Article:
Syracuse University

Micro-Environmental Control System

Syracuse University will develop a near-range micro-environmental control system transforming the way office buildings are thermally conditioned to improve occupant comfort. The system leverages a high-performance micro-scroll compressor coupled to a phase-change material, which is a substance with a high latent heat of fusion and the capability to store and release large amounts of heat at a constant temperature. This material will store the cooling produced by the compression system at night, releasing it as a cool breeze of air to make occupants more comfortable during the day. When heating is needed, the system will operate as an efficient heat pump, drawing heat from the phase-change material and delivering warm air to the occupant. The micro-scroll compressor is smaller than any of its type, minimizing the amount of power needed. The use of this micro-environmental control system, along with expanding the set-point range could save more than 15% of the energy used for heating and cooling, while maintaining occupant comfort.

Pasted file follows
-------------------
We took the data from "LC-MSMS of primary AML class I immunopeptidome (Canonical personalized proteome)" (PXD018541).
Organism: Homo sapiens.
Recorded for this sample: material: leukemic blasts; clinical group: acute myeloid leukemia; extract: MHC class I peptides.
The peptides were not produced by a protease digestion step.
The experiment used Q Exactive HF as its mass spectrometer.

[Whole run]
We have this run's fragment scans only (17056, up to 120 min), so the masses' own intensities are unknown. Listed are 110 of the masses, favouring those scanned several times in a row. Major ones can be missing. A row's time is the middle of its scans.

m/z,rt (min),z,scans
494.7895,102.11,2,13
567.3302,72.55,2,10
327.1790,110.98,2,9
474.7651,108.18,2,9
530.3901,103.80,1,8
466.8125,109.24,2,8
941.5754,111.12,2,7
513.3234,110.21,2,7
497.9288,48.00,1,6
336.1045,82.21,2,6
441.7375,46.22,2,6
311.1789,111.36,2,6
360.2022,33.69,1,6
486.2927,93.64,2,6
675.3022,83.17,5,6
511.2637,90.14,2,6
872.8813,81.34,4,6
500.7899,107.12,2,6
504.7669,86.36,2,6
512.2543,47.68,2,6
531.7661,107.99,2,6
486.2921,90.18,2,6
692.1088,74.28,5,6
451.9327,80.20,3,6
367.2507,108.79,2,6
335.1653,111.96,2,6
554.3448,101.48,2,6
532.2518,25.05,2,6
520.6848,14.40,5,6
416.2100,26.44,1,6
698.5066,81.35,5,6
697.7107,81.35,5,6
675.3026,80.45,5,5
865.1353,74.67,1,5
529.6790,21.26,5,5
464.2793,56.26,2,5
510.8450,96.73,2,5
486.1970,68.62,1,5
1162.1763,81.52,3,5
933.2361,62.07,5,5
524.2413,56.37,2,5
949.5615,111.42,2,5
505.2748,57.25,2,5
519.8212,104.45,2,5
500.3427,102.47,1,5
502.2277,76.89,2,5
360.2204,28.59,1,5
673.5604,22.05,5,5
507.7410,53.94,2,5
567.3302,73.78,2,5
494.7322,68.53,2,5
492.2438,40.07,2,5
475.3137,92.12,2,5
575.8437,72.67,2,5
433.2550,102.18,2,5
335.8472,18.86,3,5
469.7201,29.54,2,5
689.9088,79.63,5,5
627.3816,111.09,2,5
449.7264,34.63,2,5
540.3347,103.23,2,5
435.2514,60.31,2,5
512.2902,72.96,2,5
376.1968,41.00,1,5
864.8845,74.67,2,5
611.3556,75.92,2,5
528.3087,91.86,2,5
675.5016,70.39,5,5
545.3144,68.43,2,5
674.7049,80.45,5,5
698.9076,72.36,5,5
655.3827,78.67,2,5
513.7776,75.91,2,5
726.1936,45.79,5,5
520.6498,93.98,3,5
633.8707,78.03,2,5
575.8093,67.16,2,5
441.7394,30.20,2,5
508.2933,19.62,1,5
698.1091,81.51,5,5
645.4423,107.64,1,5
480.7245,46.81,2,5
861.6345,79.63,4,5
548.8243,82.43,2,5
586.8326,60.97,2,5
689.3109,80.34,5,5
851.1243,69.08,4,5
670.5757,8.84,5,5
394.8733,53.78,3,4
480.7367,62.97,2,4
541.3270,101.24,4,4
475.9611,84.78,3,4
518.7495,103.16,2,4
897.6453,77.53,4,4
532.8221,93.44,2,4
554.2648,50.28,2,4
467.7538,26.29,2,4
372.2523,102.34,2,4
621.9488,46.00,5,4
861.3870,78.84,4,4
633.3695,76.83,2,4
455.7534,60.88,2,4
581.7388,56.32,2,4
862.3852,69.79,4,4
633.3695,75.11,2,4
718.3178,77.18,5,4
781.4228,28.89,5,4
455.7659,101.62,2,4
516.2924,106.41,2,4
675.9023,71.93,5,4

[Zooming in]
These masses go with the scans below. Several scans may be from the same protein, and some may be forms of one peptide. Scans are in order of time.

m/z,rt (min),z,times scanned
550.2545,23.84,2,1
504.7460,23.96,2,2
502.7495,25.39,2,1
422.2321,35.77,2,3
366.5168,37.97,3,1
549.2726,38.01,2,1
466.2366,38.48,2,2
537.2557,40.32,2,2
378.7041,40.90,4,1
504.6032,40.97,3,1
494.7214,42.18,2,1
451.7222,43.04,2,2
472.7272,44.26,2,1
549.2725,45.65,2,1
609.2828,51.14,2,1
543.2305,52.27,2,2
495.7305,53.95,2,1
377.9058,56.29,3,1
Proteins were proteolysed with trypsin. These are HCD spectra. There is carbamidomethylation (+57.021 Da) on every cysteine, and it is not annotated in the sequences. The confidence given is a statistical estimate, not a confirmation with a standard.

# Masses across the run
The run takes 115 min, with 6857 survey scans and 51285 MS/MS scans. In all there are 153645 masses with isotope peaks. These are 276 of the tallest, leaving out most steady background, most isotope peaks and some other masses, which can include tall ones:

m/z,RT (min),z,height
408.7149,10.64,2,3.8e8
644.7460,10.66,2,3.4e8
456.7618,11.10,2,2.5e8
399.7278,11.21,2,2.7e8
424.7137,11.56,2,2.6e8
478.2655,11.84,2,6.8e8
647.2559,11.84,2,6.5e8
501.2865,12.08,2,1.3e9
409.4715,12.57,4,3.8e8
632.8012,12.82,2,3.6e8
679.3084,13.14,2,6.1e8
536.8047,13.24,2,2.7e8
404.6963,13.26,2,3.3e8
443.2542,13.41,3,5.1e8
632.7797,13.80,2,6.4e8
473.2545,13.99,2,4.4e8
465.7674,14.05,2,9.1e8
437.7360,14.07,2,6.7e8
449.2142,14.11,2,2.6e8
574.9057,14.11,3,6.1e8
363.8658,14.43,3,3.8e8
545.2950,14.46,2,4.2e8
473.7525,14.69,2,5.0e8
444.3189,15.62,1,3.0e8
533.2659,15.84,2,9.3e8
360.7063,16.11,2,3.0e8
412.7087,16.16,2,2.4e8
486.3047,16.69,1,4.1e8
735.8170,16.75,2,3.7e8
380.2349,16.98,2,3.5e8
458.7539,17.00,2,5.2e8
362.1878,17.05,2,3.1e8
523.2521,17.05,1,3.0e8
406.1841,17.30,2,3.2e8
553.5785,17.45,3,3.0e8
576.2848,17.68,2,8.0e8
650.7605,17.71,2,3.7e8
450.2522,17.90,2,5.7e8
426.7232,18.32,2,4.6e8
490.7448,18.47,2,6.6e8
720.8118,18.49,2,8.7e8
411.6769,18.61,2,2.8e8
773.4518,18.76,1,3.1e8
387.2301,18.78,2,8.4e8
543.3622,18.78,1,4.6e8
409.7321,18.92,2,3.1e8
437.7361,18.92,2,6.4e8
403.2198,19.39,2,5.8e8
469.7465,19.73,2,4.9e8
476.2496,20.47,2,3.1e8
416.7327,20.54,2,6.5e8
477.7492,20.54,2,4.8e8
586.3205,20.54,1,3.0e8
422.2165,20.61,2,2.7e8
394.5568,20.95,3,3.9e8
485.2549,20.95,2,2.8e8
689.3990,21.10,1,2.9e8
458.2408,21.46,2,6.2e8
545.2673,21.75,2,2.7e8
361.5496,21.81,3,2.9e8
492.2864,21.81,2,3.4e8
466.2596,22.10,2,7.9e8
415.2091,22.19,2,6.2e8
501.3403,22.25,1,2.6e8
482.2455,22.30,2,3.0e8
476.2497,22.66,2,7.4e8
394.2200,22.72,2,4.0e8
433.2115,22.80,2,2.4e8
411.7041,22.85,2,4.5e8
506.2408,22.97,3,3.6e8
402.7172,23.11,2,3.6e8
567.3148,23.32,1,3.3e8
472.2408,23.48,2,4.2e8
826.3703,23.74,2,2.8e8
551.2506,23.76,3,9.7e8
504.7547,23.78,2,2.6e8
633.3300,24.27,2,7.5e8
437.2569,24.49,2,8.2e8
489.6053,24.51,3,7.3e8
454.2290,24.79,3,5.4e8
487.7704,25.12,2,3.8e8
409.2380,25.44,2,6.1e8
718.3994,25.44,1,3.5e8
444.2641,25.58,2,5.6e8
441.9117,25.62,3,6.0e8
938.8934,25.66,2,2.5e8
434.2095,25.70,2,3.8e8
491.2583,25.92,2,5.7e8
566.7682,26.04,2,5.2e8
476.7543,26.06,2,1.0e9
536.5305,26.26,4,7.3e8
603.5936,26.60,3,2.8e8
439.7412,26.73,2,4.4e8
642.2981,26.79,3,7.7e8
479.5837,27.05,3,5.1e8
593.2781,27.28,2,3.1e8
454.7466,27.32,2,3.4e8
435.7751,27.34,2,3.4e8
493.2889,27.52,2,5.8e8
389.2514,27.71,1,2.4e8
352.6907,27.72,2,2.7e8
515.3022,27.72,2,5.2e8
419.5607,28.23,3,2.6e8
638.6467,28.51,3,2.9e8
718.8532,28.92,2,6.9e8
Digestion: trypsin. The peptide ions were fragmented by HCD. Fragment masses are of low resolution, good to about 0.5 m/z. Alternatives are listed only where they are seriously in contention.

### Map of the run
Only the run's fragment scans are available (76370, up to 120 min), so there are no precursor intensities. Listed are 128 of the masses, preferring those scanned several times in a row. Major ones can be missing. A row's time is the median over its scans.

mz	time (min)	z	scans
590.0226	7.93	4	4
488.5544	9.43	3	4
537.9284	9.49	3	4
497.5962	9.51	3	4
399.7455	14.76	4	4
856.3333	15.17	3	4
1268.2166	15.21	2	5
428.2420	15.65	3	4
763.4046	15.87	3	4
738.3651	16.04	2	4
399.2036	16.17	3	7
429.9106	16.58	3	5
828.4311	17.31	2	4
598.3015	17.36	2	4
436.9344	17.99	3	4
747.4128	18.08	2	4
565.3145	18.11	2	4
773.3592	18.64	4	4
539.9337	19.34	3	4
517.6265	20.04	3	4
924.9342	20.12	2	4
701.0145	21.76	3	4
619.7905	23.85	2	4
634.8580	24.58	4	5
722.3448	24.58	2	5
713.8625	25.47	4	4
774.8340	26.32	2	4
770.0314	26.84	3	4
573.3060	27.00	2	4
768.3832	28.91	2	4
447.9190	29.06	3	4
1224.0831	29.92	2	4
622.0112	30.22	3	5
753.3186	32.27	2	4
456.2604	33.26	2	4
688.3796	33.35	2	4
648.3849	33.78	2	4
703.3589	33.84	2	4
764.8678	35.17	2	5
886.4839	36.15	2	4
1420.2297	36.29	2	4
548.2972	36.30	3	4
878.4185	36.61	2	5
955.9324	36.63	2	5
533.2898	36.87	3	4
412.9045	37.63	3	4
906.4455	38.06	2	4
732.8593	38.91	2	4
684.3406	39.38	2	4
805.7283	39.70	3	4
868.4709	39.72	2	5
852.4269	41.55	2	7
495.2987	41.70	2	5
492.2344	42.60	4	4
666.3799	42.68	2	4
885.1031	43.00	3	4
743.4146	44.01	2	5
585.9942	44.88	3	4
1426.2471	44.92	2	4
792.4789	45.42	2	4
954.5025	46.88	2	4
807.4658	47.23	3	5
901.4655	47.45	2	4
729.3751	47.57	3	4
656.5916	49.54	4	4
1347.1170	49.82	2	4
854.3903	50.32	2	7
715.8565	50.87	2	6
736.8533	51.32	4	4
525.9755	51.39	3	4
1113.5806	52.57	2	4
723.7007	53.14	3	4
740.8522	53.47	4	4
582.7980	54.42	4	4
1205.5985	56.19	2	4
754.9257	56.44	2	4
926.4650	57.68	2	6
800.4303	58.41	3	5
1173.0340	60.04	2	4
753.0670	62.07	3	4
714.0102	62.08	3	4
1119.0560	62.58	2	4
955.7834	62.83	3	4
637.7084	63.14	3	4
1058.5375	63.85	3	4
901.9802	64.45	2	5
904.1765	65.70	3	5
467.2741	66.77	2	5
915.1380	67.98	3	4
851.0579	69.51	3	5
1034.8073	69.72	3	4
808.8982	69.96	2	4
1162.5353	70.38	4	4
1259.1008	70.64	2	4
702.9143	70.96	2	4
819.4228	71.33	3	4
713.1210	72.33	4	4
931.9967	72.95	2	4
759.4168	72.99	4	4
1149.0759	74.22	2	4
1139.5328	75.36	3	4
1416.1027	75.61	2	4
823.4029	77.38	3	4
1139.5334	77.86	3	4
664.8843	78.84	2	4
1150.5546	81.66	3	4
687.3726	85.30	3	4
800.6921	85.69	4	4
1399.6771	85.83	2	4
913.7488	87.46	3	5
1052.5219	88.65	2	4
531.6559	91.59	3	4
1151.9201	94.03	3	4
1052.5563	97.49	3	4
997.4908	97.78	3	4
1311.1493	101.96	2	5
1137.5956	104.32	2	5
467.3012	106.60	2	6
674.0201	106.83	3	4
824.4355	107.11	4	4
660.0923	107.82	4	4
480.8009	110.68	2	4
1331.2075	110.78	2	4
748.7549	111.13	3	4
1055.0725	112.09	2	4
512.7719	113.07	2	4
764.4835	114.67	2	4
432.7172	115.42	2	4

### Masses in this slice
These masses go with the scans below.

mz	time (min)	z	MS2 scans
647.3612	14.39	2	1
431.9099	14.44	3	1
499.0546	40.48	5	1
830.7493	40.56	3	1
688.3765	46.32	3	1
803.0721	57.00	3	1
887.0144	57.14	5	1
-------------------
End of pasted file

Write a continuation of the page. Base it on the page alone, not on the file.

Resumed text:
Syracuse University

Microcam: A Low Power Privacy Preserving Multi-modal Platform for Occupancy Detection and Counting

Syracuse University will develop a sensor unit to detect occupancy in residential homes called MicroCam. The MicroCam system will be equipped with a very low-resolution camera sensor, a low-resolution infrared array sensor, a microphone, and a low-power embedded processor. These tools allow the system to measure shape/texture from static images, motion from video, and audio changes from the microphone input. The combination of these modalities can reduce error, since any one modality in isolation may be prone to missed detections or high false alarm rates. Advanced algorithms will translate these multiple data streams into actionable adjustments to home heating and cooling. The algorithms will be implemented locally on the sensor unit for a stand-alone solution not reliant on external computation units or cloud computing. The MicroCam system itself will be wireless and battery-powered (operating for at least 4.5 years on 3 AA or 2 C batteries), and will be designed to be easily installed and self-commissioned.